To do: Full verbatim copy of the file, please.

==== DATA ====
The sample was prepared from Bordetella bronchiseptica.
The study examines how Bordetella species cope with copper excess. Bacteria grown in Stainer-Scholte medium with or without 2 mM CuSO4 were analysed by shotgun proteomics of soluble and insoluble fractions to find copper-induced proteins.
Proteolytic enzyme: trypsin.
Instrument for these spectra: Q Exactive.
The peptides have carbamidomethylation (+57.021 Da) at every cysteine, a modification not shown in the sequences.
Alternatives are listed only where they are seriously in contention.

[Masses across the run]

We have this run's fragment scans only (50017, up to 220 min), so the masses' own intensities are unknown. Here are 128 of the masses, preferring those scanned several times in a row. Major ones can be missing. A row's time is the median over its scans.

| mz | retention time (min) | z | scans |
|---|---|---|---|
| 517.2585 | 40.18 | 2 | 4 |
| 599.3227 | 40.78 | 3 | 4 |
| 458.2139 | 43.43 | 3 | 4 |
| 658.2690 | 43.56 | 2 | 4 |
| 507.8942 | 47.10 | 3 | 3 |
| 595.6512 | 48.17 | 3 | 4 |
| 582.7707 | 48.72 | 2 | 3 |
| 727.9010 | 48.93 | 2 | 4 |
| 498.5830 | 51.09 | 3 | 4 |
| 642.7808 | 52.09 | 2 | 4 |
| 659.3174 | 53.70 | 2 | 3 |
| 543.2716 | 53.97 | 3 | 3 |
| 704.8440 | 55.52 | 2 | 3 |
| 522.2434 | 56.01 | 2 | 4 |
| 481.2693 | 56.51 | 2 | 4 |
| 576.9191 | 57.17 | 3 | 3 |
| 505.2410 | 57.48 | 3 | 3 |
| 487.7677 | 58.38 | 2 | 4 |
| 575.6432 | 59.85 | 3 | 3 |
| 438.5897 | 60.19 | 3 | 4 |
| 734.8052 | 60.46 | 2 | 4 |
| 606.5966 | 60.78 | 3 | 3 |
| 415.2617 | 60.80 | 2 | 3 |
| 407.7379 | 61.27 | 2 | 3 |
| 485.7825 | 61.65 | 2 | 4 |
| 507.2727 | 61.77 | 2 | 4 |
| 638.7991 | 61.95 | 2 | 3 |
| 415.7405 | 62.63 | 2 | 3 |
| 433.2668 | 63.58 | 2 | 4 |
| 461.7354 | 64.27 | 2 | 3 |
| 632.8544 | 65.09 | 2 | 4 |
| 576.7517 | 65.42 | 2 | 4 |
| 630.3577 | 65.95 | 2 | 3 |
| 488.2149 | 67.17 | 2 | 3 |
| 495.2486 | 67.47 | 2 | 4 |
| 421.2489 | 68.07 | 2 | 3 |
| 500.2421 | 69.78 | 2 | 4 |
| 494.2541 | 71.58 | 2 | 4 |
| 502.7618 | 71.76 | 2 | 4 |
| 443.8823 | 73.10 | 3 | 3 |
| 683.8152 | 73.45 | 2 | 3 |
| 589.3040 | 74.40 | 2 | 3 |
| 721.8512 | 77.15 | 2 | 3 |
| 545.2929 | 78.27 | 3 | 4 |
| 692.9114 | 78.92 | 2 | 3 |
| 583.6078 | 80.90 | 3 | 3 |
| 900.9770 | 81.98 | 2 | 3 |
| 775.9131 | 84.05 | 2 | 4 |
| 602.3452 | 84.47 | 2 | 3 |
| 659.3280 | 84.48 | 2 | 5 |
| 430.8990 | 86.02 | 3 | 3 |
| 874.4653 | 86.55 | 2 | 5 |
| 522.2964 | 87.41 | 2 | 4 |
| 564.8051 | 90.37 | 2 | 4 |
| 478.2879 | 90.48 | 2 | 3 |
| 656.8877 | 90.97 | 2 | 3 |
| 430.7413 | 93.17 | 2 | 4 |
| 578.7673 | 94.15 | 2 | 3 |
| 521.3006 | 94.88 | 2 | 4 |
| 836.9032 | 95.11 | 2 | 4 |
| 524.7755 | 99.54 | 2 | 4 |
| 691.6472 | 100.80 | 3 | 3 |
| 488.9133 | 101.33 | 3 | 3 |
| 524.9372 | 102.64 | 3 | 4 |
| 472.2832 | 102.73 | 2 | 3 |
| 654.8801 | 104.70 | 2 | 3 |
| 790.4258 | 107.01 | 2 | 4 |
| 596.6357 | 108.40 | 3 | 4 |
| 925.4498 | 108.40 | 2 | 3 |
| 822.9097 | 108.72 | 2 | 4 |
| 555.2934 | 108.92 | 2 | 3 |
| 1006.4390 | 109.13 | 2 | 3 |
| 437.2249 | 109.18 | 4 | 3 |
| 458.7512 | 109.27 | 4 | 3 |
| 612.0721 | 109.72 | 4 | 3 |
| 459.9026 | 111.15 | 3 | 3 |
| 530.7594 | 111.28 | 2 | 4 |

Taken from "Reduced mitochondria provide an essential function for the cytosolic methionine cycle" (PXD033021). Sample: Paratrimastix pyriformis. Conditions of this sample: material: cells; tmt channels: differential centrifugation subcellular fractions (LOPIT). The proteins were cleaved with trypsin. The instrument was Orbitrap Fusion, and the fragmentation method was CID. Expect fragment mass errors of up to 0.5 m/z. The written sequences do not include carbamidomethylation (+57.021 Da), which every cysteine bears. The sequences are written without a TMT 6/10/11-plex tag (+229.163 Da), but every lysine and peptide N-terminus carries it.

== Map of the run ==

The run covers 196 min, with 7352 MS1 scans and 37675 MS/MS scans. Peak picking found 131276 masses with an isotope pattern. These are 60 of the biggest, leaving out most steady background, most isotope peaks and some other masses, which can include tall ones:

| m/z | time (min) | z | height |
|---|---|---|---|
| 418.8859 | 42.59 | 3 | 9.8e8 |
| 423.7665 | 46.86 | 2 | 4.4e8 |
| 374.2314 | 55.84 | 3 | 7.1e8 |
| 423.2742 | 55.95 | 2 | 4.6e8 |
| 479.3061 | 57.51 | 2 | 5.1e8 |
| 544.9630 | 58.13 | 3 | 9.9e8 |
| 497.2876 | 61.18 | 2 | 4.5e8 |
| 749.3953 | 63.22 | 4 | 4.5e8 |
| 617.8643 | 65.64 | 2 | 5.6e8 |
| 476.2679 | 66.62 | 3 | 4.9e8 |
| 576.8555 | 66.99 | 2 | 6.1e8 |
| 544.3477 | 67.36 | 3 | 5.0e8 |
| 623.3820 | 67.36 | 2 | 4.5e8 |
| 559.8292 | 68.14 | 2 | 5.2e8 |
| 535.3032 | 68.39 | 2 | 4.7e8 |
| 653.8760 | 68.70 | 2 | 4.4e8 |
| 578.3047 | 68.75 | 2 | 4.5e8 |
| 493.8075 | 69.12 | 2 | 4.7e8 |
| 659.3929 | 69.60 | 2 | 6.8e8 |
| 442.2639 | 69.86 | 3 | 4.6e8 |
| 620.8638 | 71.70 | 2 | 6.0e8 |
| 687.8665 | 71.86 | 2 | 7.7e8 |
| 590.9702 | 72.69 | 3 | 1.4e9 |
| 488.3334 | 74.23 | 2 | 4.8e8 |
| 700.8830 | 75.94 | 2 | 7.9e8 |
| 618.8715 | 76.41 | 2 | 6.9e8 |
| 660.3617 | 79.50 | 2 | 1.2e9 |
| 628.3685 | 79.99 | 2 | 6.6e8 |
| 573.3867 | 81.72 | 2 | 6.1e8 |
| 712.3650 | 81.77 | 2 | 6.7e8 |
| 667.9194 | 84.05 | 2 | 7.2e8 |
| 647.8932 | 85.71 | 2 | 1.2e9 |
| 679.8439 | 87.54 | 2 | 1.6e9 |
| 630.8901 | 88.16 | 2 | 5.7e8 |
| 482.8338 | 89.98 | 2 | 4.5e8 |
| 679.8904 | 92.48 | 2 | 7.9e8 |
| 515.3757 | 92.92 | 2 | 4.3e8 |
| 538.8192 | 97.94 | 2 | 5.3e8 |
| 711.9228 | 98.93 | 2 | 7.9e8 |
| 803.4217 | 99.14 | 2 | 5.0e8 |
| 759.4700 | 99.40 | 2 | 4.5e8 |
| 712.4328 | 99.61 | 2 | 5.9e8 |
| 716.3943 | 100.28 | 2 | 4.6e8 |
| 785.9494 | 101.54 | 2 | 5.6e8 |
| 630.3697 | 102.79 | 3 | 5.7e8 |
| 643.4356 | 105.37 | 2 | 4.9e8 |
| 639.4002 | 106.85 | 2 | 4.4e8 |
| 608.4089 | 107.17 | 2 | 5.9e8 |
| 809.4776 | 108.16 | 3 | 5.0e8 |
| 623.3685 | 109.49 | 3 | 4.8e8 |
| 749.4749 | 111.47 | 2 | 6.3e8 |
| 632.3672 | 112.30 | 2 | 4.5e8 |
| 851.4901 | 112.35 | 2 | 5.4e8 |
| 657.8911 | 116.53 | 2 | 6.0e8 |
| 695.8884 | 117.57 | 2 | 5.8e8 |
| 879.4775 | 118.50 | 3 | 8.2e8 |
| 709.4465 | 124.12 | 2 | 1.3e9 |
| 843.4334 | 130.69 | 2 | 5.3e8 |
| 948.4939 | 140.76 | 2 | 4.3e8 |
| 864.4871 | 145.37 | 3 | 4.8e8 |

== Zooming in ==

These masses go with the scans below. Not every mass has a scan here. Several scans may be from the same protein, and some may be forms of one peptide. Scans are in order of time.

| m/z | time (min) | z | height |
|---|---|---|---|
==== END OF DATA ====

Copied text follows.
The sample was prepared from Bordetella bronchiseptica.
The study examines how Bordetella species cope with copper excess. Bacteria grown in Stainer-Scholte medium with or without 2 mM CuSO4 were analysed by shotgun proteomics of soluble and insoluble fractions to find copper-induced proteins.
Proteolytic enzyme: trypsin.
Instrument for these spectra: Q Exactive.
The peptides have carbamidomethylation (+57.021 Da) at every cysteine, a modification not shown in the sequences.
Alternatives are listed only where they are seriously in contention.

[Masses across the run]

We have this run's fragment scans only (50017, up to 220 min), so the masses' own intensities are unknown. Here are 128 of the masses, preferring those scanned several times in a row. Major ones can be missing. A row's time is the median over its scans.

| mz | retention time (min) | z | scans |
|---|---|---|---|
| 517.2585 | 40.18 | 2 | 4 |
| 599.3227 | 40.78 | 3 | 4 |
| 458.2139 | 43.43 | 3 | 4 |
| 658.2690 | 43.56 | 2 | 4 |
| 507.8942 | 47.10 | 3 | 3 |
| 595.6512 | 48.17 | 3 | 4 |
| 582.7707 | 48.72 | 2 | 3 |
| 727.9010 | 48.93 | 2 | 4 |
| 498.5830 | 51.09 | 3 | 4 |
| 642.7808 | 52.09 | 2 | 4 |
| 659.3174 | 53.70 | 2 | 3 |
| 543.2716 | 53.97 | 3 | 3 |
| 704.8440 | 55.52 | 2 | 3 |
| 522.2434 | 56.01 | 2 | 4 |
| 481.2693 | 56.51 | 2 | 4 |
| 576.9191 | 57.17 | 3 | 3 |
| 505.2410 | 57.48 | 3 | 3 |
| 487.7677 | 58.38 | 2 | 4 |
| 575.6432 | 59.85 | 3 | 3 |
| 438.5897 | 60.19 | 3 | 4 |
| 734.8052 | 60.46 | 2 | 4 |
| 606.5966 | 60.78 | 3 | 3 |
| 415.2617 | 60.80 | 2 | 3 |
| 407.7379 | 61.27 | 2 | 3 |
| 485.7825 | 61.65 | 2 | 4 |
| 507.2727 | 61.77 | 2 | 4 |
| 638.7991 | 61.95 | 2 | 3 |
| 415.7405 | 62.63 | 2 | 3 |
| 433.2668 | 63.58 | 2 | 4 |
| 461.7354 | 64.27 | 2 | 3 |
| 632.8544 | 65.09 | 2 | 4 |
| 576.7517 | 65.42 | 2 | 4 |
| 630.3577 | 65.95 | 2 | 3 |
| 488.2149 | 67.17 | 2 | 3 |
| 495.2486 | 67.47 | 2 | 4 |
| 421.2489 | 68.07 | 2 | 3 |
| 500.2421 | 69.78 | 2 | 4 |
| 494.2541 | 71.58 | 2 | 4 |
| 502.7618 | 71.76 | 2 | 4 |
| 443.8823 | 73.10 | 3 | 3 |
| 683.8152 | 73.45 | 2 | 3 |
| 589.3040 | 74.40 | 2 | 3 |
| 721.8512 | 77.15 | 2 | 3 |
| 545.2929 | 78.27 | 3 | 4 |
| 692.9114 | 78.92 | 2 | 3 |
| 583.6078 | 80.90 | 3 | 3 |
| 900.9770 | 81.98 | 2 | 3 |
| 775.9131 | 84.05 | 2 | 4 |
| 602.3452 | 84.47 | 2 | 3 |
| 659.3280 | 84.48 | 2 | 5 |
| 430.8990 | 86.02 | 3 | 3 |
| 874.4653 | 86.55 | 2 | 5 |
| 522.2964 | 87.41 | 2 | 4 |
| 564.8051 | 90.37 | 2 | 4 |
| 478.2879 | 90.48 | 2 | 3 |
| 656.8877 | 90.97 | 2 | 3 |
| 430.7413 | 93.17 | 2 | 4 |
| 578.7673 | 94.15 | 2 | 3 |
| 521.3006 | 94.88 | 2 | 4 |
| 836.9032 | 95.11 | 2 | 4 |
| 524.7755 | 99.54 | 2 | 4 |
| 691.6472 | 100.80 | 3 | 3 |
| 488.9133 | 101.33 | 3 | 3 |
| 524.9372 | 102.64 | 3 | 4 |
| 472.2832 | 102.73 | 2 | 3 |
| 654.8801 | 104.70 | 2 | 3 |
| 790.4258 | 107.01 | 2 | 4 |
| 596.6357 | 108.40 | 3 | 4 |
| 925.4498 | 108.40 | 2 | 3 |
| 822.9097 | 108.72 | 2 | 4 |
| 555.2934 | 108.92 | 2 | 3 |
| 1006.4390 | 109.13 | 2 | 3 |
| 437.2249 | 109.18 | 4 | 3 |
| 458.7512 | 109.27 | 4 | 3 |
| 612.0721 | 109.72 | 4 | 3 |
| 459.9026 | 111.15 | 3 | 3 |
| 530.7594 | 111.28 | 2 | 4 |

Taken from "Reduced mitochondria provide an essential function for the cytosolic methionine cycle" (PXD033021). Sample: Paratrimastix pyriformis. Conditions of this sample: material: cells; tmt channels: differential centrifugation subcellular fractions (LOPIT). The proteins were cleaved with trypsin. The instrument was Orbitrap Fusion, and the fragmentation method was CID. Expect fragment mass errors of up to 0.5 m/z. The written sequences do not include carbamidomethylation (+57.021 Da), which every cysteine bears. The sequences are written without a TMT 6/10/11-plex tag (+229.163 Da), but every lysine and peptide N-terminus carries it.

== Map of the run ==

The run covers 196 min, with 7352 MS1 scans and 37675 MS/MS scans. Peak picking found 131276 masses with an isotope pattern. These are 60 of the biggest, leaving out most steady background, most isotope peaks and some other masses, which can include tall ones:

| m/z | time (min) | z | height |
|---|---|---|---|
| 418.8859 | 42.59 | 3 | 9.8e8 |
| 423.7665 | 46.86 | 2 | 4.4e8 |
| 374.2314 | 55.84 | 3 | 7.1e8 |
| 423.2742 | 55.95 | 2 | 4.6e8 |
| 479.3061 | 57.51 | 2 | 5.1e8 |
| 544.9630 | 58.13 | 3 | 9.9e8 |
| 497.2876 | 61.18 | 2 | 4.5e8 |
| 749.3953 | 63.22 | 4 | 4.5e8 |
| 617.8643 | 65.64 | 2 | 5.6e8 |
| 476.2679 | 66.62 | 3 | 4.9e8 |
| 576.8555 | 66.99 | 2 | 6.1e8 |
| 544.3477 | 67.36 | 3 | 5.0e8 |
| 623.3820 | 67.36 | 2 | 4.5e8 |
| 559.8292 | 68.14 | 2 | 5.2e8 |
| 535.3032 | 68.39 | 2 | 4.7e8 |
| 653.8760 | 68.70 | 2 | 4.4e8 |
| 578.3047 | 68.75 | 2 | 4.5e8 |
| 493.8075 | 69.12 | 2 | 4.7e8 |
| 659.3929 | 69.60 | 2 | 6.8e8 |
| 442.2639 | 69.86 | 3 | 4.6e8 |
| 620.8638 | 71.70 | 2 | 6.0e8 |
| 687.8665 | 71.86 | 2 | 7.7e8 |
| 590.9702 | 72.69 | 3 | 1.4e9 |
| 488.3334 | 74.23 | 2 | 4.8e8 |
| 700.8830 | 75.94 | 2 | 7.9e8 |
| 618.8715 | 76.41 | 2 | 6.9e8 |
| 660.3617 | 79.50 | 2 | 1.2e9 |
| 628.3685 | 79.99 | 2 | 6.6e8 |
| 573.3867 | 81.72 | 2 | 6.1e8 |
| 712.3650 | 81.77 | 2 | 6.7e8 |
| 667.9194 | 84.05 | 2 | 7.2e8 |
| 647.8932 | 85.71 | 2 | 1.2e9 |
| 679.8439 | 87.54 | 2 | 1.6e9 |
| 630.8901 | 88.16 | 2 | 5.7e8 |
| 482.8338 | 89.98 | 2 | 4.5e8 |
| 679.8904 | 92.48 | 2 | 7.9e8 |
| 515.3757 | 92.92 | 2 | 4.3e8 |
| 538.8192 | 97.94 | 2 | 5.3e8 |
| 711.9228 | 98.93 | 2 | 7.9e8 |
| 803.4217 | 99.14 | 2 | 5.0e8 |
| 759.4700 | 99.40 | 2 | 4.5e8 |
| 712.4328 | 99.61 | 2 | 5.9e8 |
| 716.3943 | 100.28 | 2 | 4.6e8 |
| 785.9494 | 101.54 | 2 | 5.6e8 |
| 630.3697 | 102.79 | 3 | 5.7e8 |
| 643.4356 | 105.37 | 2 | 4.9e8 |
| 639.4002 | 106.85 | 2 | 4.4e8 |
| 608.4089 | 107.17 | 2 | 5.9e8 |
| 809.4776 | 108.16 | 3 | 5.0e8 |
| 623.3685 | 109.49 | 3 | 4.8e8 |
| 749.4749 | 111.47 | 2 | 6.3e8 |
| 632.3672 | 112.30 | 2 | 4.5e8 |
| 851.4901 | 112.35 | 2 | 5.4e8 |
| 657.8911 | 116.53 | 2 | 6.0e8 |
| 695.8884 | 117.57 | 2 | 5.8e8 |
| 879.4775 | 118.50 | 3 | 8.2e8 |
| 709.4465 | 124.12 | 2 | 1.3e9 |
| 843.4334 | 130.69 | 2 | 5.3e8 |
| 948.4939 | 140.76 | 2 | 4.3e8 |
| 864.4871 | 145.37 | 3 | 4.8e8 |

== Zooming in ==

These masses go with the scans below. Not every mass has a scan here. Several scans may be from the same protein, and some may be forms of one peptide. Scans are in order of time.

| m/z | time (min) | z | height |
|---|---|---|---|